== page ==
When considering the future direction of their wireless security strategies, Maddison says the majority of respondents said they would maintain focus on the most common security features – firewall and authentication, while demand for more security is emerging with 23 percent prioritising complementary technologies – IPS, anti-virus, application control and URL filtering - to guard against the full extent of the threat landscape.
Insufficient wireless security
Of the ITDMs surveyed, 83 percent are concerned their existing wireless security is not sufficient, with CIOs reporting the highest level of concern at 92 percent.
Despite deploying the highest level of security of all the regions surveyed, ITDMs across APAC are the most concerned about their wireless security with 44 percent stating they are very concerned, in contrast to 30 percent in the Americas, and 20 percent in EMEA.
When asked to cite the risks of operating an unsecured wireless network, 48 percent of ITDMs considered loss of sensitive corporate and/or customer data as the biggest risk to their organisation.
According to Maddison, this was highest at 56 percent in APAC, in contrast to the Americas at 45 percent and EMEA 42 percent.
The next highest risk, industrial espionage, was cited by just 22 percent of ITDMs, followed by non-compliance to industry regulations (13 percent), with service interruption and damage to corporate reputation ranked equal last (9 percent).
Wireless infrastructure governed by a premise-based controller is a thing of the past according to the findings, with on-site wireless controllers the least common form of management (28 percent).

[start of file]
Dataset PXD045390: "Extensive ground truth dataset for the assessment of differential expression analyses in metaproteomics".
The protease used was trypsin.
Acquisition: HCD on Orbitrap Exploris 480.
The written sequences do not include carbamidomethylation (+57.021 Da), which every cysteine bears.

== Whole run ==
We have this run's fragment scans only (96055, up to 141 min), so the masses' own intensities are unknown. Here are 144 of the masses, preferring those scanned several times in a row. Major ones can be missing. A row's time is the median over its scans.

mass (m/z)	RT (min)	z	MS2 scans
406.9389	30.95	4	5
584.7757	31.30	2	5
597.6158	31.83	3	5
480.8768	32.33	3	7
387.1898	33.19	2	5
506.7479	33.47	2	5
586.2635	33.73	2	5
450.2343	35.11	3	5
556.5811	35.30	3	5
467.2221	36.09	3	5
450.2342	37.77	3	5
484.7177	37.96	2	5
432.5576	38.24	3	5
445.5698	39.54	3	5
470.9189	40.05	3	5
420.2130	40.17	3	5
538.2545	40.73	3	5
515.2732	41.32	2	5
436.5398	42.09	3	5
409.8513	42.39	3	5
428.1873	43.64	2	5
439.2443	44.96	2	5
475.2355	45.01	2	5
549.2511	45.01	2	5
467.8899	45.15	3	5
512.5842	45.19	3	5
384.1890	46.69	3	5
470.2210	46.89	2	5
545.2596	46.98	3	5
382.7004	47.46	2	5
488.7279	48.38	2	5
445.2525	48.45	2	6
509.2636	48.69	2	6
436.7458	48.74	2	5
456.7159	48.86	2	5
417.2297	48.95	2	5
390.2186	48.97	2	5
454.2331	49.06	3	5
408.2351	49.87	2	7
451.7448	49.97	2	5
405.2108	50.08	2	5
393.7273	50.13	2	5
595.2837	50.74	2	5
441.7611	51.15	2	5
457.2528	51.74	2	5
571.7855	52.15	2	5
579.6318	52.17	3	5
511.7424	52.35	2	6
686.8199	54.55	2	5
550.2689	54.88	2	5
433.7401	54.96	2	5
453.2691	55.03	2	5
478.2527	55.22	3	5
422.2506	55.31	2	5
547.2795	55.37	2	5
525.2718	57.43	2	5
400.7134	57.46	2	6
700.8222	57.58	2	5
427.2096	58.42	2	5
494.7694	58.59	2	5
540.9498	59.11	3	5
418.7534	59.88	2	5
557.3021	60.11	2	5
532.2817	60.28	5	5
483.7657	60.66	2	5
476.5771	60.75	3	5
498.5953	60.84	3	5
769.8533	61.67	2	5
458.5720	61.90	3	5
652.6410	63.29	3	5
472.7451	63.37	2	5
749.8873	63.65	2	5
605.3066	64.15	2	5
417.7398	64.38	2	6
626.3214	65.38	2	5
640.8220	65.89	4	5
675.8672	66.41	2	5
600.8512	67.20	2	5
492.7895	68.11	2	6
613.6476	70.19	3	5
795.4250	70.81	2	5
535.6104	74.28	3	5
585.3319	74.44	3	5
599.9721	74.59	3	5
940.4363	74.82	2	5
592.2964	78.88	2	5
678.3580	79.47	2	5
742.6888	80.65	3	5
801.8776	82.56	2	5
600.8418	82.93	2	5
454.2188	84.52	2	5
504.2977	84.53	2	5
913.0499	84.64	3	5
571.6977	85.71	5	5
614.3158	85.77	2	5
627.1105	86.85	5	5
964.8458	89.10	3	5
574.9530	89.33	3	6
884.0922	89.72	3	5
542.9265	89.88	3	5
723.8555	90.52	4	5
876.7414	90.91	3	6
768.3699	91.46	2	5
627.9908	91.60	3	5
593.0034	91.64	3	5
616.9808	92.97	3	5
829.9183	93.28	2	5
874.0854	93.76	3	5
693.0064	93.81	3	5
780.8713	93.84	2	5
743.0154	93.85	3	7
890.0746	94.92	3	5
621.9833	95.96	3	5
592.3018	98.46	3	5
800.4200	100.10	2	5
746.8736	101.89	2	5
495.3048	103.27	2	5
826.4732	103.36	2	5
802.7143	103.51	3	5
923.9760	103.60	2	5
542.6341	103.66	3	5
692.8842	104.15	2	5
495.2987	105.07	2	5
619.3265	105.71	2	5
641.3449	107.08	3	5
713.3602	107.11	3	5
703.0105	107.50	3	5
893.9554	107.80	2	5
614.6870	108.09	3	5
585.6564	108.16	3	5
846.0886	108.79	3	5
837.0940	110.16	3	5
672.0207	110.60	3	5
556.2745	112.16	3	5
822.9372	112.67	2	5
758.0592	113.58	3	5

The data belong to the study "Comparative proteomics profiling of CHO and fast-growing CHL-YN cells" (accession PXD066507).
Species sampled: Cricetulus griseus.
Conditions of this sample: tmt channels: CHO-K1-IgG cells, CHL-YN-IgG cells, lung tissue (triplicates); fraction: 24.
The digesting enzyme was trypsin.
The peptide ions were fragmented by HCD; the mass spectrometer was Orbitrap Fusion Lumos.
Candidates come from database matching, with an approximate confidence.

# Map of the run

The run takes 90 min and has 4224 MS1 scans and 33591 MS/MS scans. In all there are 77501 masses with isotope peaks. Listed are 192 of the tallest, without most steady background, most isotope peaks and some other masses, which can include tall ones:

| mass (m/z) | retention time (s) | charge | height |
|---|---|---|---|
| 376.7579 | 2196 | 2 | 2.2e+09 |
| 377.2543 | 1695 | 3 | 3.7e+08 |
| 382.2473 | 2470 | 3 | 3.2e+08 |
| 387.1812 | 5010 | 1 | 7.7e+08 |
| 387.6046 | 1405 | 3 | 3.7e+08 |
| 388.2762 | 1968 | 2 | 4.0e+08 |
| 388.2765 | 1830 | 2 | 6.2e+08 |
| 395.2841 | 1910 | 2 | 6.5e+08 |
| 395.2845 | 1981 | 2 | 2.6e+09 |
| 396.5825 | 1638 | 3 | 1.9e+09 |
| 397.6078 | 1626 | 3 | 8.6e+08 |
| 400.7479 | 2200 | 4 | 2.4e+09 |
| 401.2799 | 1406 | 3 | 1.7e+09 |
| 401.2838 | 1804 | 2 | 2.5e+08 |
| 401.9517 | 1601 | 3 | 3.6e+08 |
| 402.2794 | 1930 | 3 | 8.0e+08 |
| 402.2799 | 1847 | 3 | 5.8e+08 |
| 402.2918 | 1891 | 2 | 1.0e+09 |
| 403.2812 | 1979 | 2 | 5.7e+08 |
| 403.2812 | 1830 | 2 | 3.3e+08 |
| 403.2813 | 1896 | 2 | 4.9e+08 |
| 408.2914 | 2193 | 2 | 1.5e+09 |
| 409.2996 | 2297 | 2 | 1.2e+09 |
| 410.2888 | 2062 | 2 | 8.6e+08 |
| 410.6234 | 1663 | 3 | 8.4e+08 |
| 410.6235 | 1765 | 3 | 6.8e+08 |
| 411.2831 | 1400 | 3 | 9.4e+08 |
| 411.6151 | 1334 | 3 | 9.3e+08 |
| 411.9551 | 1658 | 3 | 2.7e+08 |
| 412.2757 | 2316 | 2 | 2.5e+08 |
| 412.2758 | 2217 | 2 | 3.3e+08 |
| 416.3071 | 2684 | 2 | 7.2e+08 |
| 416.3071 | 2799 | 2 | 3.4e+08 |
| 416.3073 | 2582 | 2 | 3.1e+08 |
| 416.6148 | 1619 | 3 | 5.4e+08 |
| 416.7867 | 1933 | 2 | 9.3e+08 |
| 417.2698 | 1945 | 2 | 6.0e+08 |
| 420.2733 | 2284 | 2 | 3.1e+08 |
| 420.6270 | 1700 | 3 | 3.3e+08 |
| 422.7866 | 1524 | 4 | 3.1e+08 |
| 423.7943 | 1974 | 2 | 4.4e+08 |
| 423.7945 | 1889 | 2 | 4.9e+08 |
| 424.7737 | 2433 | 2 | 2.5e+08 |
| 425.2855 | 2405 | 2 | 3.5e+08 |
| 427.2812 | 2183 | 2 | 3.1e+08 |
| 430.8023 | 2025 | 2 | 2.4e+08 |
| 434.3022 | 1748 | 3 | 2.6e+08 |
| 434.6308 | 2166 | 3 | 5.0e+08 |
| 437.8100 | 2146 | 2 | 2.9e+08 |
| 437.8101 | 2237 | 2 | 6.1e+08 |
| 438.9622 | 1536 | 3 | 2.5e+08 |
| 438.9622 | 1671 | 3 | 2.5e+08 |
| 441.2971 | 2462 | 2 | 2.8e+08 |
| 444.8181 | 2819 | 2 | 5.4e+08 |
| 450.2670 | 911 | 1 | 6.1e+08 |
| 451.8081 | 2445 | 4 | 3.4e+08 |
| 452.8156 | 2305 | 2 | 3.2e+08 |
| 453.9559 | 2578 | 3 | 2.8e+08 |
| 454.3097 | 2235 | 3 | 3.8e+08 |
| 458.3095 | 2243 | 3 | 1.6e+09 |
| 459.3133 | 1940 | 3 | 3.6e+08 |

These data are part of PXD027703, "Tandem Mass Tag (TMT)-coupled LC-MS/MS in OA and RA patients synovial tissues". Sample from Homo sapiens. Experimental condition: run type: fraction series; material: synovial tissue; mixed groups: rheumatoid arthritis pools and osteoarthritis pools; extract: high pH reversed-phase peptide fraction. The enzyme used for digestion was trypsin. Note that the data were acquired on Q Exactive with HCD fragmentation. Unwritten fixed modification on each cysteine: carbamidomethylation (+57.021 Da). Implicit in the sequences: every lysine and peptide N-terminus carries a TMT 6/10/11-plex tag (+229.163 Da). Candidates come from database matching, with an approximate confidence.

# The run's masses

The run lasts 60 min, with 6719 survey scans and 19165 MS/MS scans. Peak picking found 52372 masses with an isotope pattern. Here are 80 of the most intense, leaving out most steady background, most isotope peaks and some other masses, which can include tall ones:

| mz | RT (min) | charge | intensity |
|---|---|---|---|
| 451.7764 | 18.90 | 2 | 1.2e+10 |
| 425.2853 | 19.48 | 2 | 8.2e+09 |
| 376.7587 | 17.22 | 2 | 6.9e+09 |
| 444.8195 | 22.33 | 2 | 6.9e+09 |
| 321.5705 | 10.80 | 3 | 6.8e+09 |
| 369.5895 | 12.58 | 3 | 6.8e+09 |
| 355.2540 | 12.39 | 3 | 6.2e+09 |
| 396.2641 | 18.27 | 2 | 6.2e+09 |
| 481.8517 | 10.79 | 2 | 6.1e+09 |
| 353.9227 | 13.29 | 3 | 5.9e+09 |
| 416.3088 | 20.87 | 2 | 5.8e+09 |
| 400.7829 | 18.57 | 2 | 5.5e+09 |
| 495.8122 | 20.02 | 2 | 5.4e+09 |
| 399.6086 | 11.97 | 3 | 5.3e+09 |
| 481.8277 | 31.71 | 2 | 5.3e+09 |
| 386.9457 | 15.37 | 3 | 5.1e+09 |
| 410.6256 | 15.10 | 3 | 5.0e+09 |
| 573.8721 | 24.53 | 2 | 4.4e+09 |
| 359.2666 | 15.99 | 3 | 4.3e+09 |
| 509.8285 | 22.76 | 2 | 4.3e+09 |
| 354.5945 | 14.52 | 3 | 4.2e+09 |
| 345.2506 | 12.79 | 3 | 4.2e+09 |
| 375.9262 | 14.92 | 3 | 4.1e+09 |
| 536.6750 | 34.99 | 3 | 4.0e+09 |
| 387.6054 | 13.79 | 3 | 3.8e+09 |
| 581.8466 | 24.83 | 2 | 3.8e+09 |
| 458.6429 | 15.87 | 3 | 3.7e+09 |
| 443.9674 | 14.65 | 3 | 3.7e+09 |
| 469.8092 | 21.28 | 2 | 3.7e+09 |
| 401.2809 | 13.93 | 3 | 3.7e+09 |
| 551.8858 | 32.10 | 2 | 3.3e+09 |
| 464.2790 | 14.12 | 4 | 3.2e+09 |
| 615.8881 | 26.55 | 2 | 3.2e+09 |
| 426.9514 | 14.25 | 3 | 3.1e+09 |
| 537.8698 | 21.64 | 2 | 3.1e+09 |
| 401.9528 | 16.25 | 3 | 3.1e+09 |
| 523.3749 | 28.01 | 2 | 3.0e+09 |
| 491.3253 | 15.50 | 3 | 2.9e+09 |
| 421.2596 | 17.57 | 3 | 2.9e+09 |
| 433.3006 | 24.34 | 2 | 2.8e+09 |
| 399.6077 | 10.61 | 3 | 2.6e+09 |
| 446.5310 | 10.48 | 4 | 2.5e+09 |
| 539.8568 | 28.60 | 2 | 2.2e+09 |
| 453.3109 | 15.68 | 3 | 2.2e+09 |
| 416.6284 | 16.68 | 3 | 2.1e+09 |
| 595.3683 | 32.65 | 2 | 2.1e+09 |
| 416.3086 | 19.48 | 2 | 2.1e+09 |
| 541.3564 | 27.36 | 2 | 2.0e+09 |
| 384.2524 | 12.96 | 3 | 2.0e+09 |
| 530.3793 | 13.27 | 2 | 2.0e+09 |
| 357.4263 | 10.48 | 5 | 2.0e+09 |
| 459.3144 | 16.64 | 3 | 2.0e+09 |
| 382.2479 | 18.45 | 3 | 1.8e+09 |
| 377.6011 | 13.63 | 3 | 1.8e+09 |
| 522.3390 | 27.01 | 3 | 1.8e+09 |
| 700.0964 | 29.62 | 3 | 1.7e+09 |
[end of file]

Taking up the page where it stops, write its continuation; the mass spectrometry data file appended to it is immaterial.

“This trend for cloud-based management looks set to grow further, with only 12 percent of enterprise ITDMs refusing to trust the cloud for such critical management in the future,” Maddison adds.
“Of the cloud-ready respondents, 58 percent would want to use a private cloud infrastructure for wireless management and 42 percent would outsource to a third party managed services provider.
“14 percent of those considering outsourcing would only do so provided it is hosted in the same country, leaving 28 percent happy to embrace wireless management as a public cloud service regardless of geography.”
Finally, Maddison reports that nearly half (43 percent) of ITDMs polled provide guest access on their corporate wireless networks, with 13 percent of these organisations doing so without any controls whatsoever.
The most common form of guest security access on corporate wireless networks is a unique and temporary username and password (46 percent), ahead of a captive portal with credentials (36 percent).